CWO-1300C CCW
CWO-5200C CWW

I don't know what the heck the difference is. But I think that with WORM media not being compatible between different vendors would be a pain in the butt. Which is a shame because the media is comparatively cheap.

Hopefully there's some commonality between the Sony -B disks and the media produced by IBM, HP, and Plasmon (which all seem to be the most common.) IBM's technical website makes zero distinctions between its different WORM media. It just states to assume they're all "CCW" for SD, DD, 2x, 4x, 8x, etc., but I don't know in what context they're using "CCW."

Edit: I'm wondering if "CCW" and "CWW" are media that are written to more like a tape drive. The raw data is auto-compressed and accessed via an intermediary that recovers it. That's in contrast to using it more like a write-once HDD.
 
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Chuck(G)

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I was under the impression that the various types referred to technology; i.e. ablation vs. phase-change, etc. Maybe not, perhaps. Some MO drives appear to handle several types.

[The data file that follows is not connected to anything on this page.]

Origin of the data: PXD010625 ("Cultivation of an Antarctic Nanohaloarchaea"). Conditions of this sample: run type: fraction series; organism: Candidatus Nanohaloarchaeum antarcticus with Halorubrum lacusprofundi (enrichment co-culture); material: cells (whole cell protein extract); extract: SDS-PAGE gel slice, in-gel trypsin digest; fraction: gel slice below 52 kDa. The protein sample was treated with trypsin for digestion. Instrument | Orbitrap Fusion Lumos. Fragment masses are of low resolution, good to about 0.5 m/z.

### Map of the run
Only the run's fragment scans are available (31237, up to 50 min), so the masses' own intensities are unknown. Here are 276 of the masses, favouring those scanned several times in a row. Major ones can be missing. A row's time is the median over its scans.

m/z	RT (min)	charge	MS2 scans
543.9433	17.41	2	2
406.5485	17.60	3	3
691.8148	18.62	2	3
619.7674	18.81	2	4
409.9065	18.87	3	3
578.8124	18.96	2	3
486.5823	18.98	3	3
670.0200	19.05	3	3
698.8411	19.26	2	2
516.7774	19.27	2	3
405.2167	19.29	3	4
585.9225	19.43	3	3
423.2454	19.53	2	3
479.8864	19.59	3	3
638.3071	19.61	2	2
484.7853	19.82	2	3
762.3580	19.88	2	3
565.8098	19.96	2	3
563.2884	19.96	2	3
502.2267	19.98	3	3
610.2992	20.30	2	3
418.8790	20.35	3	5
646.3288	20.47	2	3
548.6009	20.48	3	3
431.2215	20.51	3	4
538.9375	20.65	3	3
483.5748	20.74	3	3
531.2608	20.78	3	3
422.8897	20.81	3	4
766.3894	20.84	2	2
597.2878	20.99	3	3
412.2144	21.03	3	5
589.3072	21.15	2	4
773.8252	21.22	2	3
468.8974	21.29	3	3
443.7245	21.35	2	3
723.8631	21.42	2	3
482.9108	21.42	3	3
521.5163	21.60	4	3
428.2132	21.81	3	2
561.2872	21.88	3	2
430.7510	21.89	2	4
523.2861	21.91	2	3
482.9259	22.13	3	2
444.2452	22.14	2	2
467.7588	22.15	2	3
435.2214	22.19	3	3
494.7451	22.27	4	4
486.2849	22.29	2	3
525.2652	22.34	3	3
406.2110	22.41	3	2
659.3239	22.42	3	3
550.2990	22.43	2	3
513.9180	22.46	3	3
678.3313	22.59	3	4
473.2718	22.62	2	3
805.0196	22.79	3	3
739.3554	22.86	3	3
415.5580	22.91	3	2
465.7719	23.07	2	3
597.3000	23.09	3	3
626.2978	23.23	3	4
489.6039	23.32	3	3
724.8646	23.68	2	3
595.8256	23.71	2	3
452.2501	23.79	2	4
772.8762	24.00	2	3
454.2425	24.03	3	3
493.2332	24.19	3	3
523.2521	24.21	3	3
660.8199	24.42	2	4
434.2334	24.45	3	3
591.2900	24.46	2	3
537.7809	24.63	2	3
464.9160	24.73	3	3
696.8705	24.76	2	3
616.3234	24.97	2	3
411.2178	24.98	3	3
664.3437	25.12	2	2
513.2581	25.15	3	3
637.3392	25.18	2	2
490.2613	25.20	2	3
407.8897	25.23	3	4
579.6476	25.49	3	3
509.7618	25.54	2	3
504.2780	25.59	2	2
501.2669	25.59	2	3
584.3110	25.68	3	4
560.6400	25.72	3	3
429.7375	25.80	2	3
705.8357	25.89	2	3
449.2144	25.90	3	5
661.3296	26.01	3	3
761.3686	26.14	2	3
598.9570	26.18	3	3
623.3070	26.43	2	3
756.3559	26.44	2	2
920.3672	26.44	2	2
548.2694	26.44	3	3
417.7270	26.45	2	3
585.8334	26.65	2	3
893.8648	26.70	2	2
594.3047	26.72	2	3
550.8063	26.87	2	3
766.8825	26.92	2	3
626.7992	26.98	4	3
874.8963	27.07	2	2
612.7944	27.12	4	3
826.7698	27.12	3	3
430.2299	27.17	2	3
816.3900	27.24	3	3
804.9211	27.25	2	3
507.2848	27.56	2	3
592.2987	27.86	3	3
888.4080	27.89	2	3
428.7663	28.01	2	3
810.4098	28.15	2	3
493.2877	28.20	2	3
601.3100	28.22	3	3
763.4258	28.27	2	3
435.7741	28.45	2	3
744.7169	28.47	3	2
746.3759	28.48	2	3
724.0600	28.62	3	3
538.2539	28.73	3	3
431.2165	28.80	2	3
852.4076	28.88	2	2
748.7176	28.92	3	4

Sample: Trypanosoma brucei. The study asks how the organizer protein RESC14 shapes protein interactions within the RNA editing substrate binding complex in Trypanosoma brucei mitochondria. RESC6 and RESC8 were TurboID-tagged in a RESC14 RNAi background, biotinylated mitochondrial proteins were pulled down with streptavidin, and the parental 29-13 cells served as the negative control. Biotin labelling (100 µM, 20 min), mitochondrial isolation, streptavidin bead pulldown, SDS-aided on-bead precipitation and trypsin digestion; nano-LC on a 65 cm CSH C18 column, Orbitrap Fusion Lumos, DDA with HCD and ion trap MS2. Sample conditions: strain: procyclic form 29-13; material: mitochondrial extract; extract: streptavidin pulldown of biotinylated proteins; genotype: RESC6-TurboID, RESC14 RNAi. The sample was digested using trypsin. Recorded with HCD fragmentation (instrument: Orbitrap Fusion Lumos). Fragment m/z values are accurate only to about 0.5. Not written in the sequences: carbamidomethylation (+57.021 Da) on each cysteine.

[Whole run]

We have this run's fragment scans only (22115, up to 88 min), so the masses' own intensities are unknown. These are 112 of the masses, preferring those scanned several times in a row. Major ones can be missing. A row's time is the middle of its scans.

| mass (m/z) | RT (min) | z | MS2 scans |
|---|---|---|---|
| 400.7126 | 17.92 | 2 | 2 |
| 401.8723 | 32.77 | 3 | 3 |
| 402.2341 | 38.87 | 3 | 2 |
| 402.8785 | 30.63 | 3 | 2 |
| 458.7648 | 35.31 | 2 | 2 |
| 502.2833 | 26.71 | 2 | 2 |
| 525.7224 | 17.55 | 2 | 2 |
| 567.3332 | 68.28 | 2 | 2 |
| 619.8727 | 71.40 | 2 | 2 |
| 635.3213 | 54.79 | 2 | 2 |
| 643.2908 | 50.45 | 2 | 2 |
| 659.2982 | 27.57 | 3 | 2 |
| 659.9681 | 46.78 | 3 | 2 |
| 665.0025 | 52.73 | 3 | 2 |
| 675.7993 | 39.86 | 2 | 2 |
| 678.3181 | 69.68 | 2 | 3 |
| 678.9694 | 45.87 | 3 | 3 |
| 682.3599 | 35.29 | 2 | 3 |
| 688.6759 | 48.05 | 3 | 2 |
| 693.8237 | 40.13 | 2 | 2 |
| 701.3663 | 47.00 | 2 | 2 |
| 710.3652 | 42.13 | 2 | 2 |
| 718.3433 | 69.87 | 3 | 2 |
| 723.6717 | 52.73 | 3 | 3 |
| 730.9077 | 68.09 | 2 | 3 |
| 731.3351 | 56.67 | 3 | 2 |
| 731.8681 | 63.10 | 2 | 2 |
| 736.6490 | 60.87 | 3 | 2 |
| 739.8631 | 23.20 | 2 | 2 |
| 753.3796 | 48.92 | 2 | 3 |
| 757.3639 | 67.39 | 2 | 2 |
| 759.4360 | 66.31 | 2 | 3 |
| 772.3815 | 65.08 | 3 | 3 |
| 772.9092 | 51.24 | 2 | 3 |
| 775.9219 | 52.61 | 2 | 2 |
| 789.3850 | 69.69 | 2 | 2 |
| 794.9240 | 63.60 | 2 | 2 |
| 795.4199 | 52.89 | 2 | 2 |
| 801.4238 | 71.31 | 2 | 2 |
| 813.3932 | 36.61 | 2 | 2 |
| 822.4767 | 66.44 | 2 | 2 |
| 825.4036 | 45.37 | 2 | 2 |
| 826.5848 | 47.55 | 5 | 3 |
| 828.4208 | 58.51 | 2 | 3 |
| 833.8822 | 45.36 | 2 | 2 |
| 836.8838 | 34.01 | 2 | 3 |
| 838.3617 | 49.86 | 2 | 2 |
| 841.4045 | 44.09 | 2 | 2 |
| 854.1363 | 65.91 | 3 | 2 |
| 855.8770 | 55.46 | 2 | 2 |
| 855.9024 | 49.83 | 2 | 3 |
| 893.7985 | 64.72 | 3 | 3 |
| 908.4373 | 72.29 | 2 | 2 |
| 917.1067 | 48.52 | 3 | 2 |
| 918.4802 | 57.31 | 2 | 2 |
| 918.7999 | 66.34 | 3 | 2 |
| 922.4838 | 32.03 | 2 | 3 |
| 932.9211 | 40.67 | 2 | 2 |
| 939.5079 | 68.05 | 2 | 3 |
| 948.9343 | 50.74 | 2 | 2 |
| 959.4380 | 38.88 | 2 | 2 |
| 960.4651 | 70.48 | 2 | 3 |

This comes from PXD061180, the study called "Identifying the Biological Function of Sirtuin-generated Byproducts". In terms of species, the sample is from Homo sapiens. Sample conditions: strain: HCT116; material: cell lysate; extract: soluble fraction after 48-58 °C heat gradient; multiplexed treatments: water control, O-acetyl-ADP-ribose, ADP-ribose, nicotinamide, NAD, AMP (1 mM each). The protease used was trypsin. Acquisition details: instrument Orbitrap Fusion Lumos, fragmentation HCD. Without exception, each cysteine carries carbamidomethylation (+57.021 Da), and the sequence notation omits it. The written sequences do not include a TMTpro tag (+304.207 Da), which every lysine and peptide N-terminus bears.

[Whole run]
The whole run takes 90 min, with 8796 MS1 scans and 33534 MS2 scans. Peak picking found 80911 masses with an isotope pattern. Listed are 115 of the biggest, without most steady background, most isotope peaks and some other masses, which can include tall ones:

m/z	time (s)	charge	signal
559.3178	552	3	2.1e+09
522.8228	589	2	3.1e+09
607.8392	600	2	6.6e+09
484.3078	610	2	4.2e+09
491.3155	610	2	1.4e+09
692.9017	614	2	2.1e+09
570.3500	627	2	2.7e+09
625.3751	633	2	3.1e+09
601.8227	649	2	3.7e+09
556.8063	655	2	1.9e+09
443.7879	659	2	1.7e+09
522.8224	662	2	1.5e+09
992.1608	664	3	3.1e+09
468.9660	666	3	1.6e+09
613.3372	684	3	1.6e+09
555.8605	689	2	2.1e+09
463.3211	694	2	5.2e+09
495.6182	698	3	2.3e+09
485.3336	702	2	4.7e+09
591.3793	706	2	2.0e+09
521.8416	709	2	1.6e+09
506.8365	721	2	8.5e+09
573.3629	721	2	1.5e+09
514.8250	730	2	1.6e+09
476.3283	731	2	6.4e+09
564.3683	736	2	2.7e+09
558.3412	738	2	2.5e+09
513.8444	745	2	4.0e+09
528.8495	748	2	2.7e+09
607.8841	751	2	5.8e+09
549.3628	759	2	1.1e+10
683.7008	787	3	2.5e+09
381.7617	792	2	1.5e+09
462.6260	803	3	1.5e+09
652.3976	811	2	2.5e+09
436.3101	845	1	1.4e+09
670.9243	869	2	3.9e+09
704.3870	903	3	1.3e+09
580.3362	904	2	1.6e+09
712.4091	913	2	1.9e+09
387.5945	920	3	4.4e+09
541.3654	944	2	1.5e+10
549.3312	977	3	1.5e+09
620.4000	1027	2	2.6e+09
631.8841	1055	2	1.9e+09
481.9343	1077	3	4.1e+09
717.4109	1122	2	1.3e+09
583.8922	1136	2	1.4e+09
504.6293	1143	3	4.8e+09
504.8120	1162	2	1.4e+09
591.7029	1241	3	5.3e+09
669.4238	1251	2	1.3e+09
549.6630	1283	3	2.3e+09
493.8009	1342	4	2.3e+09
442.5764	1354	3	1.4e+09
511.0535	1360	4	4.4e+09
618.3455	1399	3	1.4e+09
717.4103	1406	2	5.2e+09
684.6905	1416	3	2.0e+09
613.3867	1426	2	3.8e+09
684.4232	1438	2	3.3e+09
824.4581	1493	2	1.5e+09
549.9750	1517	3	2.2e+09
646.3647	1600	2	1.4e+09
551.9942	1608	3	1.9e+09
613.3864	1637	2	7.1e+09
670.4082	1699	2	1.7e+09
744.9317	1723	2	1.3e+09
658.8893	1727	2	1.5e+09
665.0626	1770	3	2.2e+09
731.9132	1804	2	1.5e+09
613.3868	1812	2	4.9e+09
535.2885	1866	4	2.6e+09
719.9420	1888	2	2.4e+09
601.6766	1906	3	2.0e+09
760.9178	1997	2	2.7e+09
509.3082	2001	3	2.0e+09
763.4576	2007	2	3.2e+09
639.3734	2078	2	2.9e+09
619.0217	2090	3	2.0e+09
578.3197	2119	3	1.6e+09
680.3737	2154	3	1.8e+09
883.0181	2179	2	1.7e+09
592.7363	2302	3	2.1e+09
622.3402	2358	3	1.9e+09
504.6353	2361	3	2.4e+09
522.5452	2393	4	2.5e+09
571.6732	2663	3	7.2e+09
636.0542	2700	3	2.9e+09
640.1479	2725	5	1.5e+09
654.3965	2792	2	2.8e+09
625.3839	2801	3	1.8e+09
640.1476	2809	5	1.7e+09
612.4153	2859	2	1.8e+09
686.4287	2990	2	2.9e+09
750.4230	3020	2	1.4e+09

Mr Fahrenheit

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What’s really strange is, I managed to write a SCSI disk driver to one of the CCW WORM discs, but when it comes to formatting a usable partition it gives an error and fails.


Here’s a picture of a WORK disc with the driver installed and a corrupted partition.


8CC0F0AA-8094-45E9-8BDA-8D0C12CB42A1.jpeg
 

krebizfan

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I found a Sony brochure from 1996 which has CCW as the direction of rotation. Apparently, there were other drives that rotated clockwise. EDM is used for rewritable discs while CWO is used for write-only discs. If the estimate of more than a billion read cycles is accurate, the disc should be able to be read continuously for centuries.
 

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bear